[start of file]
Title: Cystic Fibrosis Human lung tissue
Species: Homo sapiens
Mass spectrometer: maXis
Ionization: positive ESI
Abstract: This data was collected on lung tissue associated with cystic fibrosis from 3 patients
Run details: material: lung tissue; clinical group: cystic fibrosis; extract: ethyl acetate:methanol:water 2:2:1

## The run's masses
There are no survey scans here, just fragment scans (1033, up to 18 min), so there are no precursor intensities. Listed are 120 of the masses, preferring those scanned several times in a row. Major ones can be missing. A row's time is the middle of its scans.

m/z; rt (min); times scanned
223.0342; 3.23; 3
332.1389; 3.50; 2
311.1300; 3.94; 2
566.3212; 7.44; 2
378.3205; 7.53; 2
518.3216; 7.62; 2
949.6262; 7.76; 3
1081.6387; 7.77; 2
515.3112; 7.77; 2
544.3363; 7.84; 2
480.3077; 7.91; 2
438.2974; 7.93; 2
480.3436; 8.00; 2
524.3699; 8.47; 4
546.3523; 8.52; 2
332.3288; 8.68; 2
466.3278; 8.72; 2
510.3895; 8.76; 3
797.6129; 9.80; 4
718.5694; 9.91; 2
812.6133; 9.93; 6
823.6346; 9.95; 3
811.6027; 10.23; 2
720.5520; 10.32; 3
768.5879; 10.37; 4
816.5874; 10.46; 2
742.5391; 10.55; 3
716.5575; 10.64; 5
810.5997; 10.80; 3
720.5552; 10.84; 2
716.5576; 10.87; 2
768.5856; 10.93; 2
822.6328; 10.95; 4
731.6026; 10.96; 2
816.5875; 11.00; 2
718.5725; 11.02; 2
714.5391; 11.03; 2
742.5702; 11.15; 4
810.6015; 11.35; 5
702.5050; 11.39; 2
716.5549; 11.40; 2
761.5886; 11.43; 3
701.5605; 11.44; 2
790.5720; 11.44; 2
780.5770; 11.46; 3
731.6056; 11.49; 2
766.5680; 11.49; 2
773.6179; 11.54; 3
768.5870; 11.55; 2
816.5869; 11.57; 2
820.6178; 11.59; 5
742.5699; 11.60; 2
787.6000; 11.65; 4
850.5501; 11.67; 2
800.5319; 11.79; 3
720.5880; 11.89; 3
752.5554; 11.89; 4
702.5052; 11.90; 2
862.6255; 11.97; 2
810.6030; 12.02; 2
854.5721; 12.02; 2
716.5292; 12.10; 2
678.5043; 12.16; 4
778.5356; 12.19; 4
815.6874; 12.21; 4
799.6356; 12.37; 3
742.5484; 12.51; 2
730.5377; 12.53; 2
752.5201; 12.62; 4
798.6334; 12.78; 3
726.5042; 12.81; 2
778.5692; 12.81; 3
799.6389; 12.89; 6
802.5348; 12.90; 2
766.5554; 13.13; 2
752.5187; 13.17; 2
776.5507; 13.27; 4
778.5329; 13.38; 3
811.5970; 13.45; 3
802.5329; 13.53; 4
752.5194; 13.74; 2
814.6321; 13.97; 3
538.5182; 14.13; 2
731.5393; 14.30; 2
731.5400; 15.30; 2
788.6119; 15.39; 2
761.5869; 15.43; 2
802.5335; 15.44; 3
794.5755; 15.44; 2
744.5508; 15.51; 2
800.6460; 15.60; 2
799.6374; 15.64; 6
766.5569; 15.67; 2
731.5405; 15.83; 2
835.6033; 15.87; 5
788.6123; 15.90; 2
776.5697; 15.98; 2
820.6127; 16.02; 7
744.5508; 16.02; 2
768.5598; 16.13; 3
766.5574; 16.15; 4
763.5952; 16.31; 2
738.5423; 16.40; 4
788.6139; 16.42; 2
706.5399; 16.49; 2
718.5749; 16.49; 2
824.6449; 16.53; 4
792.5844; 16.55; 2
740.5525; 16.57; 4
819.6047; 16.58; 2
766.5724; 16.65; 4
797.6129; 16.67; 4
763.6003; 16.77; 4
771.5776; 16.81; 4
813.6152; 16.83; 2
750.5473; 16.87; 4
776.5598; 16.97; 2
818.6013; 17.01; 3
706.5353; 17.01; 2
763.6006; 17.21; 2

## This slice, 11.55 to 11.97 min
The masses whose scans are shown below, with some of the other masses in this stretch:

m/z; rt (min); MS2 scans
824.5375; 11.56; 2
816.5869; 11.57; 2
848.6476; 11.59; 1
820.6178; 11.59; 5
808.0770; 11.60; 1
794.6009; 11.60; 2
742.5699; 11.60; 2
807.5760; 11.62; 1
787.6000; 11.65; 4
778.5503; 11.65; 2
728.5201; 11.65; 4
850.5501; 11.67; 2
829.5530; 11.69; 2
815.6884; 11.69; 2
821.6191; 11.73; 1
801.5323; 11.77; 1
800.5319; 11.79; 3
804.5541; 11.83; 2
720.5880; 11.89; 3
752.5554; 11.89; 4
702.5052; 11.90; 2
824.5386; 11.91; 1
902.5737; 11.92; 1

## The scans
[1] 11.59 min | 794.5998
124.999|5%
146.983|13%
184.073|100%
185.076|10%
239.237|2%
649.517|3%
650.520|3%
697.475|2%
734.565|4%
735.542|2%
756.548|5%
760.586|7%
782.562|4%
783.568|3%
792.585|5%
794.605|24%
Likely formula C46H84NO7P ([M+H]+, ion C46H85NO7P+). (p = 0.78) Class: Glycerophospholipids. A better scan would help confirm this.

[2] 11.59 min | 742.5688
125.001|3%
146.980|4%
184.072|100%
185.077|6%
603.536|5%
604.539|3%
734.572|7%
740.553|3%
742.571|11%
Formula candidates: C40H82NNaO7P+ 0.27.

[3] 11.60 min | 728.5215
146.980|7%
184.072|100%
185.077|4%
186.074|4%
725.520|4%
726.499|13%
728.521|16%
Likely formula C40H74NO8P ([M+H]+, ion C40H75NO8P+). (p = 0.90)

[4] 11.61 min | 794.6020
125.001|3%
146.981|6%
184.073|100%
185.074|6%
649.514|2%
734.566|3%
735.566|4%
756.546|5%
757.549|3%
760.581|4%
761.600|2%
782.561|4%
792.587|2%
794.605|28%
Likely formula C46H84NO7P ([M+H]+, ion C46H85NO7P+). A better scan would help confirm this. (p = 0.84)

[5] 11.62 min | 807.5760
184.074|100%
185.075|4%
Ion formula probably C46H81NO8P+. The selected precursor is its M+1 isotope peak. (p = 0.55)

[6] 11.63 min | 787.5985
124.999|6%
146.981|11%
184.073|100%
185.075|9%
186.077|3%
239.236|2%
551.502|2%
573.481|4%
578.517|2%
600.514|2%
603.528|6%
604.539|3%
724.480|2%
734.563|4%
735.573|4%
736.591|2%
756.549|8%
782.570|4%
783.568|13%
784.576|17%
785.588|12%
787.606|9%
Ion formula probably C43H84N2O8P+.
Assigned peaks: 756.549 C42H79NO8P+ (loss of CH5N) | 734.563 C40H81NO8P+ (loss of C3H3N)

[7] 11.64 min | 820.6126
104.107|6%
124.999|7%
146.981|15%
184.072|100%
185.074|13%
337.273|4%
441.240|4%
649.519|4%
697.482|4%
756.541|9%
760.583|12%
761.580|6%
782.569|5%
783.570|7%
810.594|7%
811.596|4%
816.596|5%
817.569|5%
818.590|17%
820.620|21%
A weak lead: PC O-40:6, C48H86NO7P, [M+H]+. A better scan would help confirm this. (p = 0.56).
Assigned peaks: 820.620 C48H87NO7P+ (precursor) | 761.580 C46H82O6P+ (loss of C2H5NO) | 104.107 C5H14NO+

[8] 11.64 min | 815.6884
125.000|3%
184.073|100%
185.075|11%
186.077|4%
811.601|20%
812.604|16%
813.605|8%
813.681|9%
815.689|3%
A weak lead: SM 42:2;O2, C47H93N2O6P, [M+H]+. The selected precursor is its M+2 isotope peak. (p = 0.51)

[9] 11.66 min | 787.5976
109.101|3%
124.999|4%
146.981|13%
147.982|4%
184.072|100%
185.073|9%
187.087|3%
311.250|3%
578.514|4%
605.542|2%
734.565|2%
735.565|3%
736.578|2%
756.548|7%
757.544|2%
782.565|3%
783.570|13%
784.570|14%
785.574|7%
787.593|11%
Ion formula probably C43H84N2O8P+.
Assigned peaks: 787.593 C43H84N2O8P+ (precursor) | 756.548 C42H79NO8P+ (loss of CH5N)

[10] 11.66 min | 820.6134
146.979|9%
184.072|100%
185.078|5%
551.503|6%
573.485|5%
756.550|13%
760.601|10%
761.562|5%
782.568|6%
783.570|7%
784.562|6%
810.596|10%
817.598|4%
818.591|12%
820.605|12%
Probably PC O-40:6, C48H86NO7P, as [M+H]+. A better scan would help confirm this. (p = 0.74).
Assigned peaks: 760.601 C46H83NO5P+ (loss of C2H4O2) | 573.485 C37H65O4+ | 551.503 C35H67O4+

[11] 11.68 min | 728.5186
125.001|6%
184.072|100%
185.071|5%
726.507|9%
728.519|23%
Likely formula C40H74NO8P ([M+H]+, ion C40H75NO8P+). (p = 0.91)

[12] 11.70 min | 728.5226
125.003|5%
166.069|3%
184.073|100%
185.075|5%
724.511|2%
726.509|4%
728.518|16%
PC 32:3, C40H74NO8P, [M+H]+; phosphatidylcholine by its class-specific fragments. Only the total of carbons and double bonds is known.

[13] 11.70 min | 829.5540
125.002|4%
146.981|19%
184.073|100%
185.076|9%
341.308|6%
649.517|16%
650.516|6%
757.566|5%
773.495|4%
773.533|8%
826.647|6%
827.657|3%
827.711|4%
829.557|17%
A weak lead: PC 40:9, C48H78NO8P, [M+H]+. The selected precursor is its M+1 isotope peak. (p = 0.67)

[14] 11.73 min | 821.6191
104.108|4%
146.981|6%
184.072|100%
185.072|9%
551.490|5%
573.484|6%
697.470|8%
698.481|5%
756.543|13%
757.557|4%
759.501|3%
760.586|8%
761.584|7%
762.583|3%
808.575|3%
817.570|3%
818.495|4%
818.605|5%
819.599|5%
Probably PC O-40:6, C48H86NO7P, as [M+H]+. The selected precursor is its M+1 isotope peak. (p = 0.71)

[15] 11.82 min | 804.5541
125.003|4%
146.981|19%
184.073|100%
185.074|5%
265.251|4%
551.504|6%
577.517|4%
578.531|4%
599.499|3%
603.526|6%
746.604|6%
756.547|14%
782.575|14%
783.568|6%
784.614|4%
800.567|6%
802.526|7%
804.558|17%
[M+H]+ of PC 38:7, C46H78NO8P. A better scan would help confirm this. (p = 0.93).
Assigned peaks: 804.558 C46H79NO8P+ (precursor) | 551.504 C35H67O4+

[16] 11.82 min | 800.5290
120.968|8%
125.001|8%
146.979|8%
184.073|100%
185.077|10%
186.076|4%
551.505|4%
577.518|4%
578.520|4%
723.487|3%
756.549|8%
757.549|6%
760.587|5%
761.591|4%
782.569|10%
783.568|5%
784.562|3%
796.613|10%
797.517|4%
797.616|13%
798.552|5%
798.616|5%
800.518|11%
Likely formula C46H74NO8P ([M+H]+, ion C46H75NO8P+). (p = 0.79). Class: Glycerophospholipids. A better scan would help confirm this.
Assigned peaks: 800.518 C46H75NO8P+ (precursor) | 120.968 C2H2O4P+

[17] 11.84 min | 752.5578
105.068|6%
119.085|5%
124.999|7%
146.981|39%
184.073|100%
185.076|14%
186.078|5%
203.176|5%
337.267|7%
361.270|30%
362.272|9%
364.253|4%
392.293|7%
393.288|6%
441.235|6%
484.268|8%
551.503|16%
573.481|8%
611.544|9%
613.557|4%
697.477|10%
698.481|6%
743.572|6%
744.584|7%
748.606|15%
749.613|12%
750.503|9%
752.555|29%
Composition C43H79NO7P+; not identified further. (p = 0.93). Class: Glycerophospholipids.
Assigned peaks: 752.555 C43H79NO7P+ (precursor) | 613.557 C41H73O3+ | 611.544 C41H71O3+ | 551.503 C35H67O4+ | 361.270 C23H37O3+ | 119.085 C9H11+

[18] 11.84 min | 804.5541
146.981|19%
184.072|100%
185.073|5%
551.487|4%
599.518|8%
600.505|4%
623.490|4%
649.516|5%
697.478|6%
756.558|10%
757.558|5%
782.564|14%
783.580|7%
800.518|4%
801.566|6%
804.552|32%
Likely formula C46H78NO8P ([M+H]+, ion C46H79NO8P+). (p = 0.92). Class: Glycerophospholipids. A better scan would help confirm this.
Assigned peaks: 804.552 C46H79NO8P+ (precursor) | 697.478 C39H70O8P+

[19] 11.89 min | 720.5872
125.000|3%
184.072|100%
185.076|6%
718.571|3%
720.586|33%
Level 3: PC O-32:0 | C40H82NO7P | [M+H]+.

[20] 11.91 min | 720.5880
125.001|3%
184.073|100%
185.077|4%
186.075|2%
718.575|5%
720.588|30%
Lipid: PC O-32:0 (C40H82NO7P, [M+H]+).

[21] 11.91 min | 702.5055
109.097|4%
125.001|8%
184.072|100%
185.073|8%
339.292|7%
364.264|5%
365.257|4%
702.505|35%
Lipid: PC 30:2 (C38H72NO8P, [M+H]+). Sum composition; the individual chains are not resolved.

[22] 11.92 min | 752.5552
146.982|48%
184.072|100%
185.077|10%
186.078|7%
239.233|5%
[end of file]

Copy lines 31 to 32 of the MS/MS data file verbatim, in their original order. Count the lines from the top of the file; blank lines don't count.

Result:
823.6346; 9.95; 3
811.6027; 10.23; 2